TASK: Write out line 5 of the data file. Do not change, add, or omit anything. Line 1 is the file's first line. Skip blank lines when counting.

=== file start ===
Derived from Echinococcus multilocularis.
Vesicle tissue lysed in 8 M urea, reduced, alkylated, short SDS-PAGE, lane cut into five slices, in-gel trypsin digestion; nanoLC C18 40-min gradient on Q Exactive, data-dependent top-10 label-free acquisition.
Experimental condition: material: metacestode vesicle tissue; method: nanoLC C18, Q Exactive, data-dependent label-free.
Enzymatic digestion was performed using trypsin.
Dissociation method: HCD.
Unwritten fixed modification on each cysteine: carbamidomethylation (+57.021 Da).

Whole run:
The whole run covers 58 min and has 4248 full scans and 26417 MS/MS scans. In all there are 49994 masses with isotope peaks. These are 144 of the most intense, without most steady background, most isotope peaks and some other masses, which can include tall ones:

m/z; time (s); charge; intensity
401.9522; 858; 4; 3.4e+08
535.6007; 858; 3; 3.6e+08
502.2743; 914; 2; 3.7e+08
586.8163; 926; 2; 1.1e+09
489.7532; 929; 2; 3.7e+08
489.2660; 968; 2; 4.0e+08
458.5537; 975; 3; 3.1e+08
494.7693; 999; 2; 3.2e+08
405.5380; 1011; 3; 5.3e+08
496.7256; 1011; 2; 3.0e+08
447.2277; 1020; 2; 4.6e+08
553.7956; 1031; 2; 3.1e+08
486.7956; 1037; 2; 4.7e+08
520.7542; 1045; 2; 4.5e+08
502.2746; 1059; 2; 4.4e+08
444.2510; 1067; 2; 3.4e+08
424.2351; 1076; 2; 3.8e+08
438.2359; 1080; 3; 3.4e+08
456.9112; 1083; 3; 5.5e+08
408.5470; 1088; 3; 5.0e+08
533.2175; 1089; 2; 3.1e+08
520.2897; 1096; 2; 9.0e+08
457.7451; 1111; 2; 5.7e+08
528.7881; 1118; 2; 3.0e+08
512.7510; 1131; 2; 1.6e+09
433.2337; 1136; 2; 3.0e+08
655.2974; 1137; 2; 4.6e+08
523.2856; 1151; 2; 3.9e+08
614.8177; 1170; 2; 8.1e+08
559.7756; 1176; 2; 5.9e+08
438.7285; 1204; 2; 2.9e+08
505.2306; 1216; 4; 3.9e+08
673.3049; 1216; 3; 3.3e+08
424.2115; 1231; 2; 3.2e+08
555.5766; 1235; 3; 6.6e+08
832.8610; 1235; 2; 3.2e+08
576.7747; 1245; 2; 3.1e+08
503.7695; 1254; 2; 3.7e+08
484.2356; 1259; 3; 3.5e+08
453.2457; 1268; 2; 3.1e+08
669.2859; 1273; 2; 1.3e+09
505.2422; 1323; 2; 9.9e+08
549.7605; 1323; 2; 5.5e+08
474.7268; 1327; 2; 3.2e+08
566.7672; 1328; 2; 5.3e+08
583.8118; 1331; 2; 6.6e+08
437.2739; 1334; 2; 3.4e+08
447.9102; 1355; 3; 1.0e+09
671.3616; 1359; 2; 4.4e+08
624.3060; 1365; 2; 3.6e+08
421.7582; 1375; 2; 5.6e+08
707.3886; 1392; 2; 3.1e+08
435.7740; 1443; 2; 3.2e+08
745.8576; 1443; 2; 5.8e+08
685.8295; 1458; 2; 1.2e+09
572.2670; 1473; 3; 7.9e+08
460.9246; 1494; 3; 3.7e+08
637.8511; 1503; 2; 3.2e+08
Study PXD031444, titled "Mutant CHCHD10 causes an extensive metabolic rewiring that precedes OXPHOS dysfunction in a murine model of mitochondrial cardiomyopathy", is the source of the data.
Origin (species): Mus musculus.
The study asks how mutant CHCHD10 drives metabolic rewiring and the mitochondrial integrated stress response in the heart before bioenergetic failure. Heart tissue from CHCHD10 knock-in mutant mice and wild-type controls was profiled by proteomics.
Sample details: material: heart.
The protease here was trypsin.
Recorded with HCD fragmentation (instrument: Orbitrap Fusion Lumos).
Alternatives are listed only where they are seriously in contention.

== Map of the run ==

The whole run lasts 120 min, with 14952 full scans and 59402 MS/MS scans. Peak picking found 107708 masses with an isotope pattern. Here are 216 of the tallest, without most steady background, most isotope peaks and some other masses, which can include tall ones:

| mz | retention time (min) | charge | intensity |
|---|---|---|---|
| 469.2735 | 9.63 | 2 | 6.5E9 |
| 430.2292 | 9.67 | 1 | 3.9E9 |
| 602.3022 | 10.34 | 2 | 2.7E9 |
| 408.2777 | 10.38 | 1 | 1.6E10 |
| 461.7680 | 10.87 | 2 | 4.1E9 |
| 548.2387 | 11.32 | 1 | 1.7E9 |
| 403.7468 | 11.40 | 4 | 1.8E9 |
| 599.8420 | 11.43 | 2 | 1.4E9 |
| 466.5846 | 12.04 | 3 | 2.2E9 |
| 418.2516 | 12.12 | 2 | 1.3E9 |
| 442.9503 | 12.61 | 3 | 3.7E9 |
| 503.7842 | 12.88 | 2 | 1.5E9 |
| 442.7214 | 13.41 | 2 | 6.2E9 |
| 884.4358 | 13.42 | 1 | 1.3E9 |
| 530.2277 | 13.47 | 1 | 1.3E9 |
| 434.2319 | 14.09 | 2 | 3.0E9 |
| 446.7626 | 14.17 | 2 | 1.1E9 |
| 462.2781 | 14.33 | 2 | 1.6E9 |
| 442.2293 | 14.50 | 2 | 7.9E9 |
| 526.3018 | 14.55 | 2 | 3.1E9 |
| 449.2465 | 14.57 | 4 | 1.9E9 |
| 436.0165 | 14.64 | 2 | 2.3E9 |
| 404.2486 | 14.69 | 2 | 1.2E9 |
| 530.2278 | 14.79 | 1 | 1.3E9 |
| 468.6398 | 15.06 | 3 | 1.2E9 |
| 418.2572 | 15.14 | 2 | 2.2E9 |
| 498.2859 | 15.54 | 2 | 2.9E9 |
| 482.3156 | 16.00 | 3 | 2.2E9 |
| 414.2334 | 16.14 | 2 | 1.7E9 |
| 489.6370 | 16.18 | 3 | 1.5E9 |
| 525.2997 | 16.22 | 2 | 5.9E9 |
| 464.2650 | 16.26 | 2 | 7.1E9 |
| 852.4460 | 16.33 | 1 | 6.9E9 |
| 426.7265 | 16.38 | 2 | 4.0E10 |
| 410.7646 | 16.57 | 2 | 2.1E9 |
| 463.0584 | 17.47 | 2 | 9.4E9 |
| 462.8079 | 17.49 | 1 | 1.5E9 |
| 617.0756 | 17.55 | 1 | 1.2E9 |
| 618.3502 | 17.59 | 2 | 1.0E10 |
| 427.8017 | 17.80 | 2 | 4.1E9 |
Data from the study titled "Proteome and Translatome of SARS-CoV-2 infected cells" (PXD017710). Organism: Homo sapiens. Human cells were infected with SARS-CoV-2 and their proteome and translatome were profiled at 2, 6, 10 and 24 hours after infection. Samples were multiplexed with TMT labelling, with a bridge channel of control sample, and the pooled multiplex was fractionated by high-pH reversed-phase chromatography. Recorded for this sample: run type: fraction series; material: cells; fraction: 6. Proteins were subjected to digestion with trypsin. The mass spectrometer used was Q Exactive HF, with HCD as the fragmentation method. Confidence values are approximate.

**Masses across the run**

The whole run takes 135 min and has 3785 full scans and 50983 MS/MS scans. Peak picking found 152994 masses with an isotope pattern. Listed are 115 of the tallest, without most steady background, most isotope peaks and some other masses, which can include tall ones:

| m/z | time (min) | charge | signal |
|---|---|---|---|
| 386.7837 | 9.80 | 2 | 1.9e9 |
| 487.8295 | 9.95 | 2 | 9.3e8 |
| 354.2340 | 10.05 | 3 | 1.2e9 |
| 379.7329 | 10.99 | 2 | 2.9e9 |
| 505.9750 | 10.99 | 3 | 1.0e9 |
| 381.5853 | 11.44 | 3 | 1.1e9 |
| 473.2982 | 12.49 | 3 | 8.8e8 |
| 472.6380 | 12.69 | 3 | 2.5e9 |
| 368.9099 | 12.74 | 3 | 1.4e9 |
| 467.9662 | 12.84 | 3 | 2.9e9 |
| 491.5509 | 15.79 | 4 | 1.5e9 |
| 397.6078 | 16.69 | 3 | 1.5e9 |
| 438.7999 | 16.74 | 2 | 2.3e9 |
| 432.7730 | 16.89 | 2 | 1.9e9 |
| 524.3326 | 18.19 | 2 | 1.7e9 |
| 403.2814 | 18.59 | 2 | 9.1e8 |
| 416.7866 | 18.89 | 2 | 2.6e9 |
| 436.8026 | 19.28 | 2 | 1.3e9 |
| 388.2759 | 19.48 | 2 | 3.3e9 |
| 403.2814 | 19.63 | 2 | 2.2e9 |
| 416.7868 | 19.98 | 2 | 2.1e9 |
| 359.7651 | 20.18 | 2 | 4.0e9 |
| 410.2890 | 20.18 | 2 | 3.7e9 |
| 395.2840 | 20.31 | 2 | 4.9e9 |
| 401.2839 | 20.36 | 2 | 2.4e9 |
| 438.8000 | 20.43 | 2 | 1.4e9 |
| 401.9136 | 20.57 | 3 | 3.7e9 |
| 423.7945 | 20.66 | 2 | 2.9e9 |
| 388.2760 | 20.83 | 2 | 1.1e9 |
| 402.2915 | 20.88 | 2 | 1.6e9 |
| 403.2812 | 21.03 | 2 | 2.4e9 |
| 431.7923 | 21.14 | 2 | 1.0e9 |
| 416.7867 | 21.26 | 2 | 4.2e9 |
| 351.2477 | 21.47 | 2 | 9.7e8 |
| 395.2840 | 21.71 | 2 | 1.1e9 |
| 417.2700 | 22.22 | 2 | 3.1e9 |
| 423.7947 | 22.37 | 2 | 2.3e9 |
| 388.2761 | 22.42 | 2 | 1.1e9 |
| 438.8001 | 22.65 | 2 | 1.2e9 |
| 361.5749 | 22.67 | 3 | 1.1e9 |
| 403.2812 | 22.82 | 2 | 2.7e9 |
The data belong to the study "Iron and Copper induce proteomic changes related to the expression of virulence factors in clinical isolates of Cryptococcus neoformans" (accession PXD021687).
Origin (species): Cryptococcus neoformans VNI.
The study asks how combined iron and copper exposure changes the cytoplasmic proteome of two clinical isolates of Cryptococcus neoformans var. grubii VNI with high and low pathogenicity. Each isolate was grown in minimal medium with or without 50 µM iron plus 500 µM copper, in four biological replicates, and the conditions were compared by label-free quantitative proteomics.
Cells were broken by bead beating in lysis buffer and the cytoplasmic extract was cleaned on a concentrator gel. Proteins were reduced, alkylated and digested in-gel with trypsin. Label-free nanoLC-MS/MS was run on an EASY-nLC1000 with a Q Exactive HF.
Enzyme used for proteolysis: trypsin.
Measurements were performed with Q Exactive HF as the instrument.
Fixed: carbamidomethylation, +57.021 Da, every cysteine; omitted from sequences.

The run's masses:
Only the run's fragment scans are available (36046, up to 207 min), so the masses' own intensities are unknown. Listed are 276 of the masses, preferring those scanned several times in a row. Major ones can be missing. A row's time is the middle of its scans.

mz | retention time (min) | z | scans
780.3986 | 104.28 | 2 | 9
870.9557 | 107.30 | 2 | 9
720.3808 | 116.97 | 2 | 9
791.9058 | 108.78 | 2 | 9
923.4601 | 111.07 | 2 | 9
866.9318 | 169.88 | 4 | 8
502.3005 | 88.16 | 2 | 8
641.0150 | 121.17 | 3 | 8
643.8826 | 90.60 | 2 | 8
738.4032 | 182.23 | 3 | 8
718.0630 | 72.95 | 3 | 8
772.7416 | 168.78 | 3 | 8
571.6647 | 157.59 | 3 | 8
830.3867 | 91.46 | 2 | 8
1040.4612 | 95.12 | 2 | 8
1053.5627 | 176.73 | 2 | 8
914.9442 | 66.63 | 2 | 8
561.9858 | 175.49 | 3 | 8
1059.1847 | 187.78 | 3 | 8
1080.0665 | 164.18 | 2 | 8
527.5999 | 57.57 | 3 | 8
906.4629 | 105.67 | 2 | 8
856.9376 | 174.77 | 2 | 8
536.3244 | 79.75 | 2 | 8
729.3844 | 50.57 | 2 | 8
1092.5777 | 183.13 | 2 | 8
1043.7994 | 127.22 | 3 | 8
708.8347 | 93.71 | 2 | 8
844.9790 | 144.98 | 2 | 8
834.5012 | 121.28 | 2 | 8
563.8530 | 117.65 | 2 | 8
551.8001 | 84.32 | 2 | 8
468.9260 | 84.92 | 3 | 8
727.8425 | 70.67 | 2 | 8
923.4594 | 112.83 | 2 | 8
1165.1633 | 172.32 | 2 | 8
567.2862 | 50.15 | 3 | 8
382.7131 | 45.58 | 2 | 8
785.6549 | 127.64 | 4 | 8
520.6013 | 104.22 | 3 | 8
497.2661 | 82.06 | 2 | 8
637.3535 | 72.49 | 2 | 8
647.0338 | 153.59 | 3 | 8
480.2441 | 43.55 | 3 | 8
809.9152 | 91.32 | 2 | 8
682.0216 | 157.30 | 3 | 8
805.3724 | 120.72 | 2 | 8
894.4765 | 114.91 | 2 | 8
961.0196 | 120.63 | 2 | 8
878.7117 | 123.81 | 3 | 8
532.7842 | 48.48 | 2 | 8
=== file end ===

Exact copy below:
Dissociation method: HCD.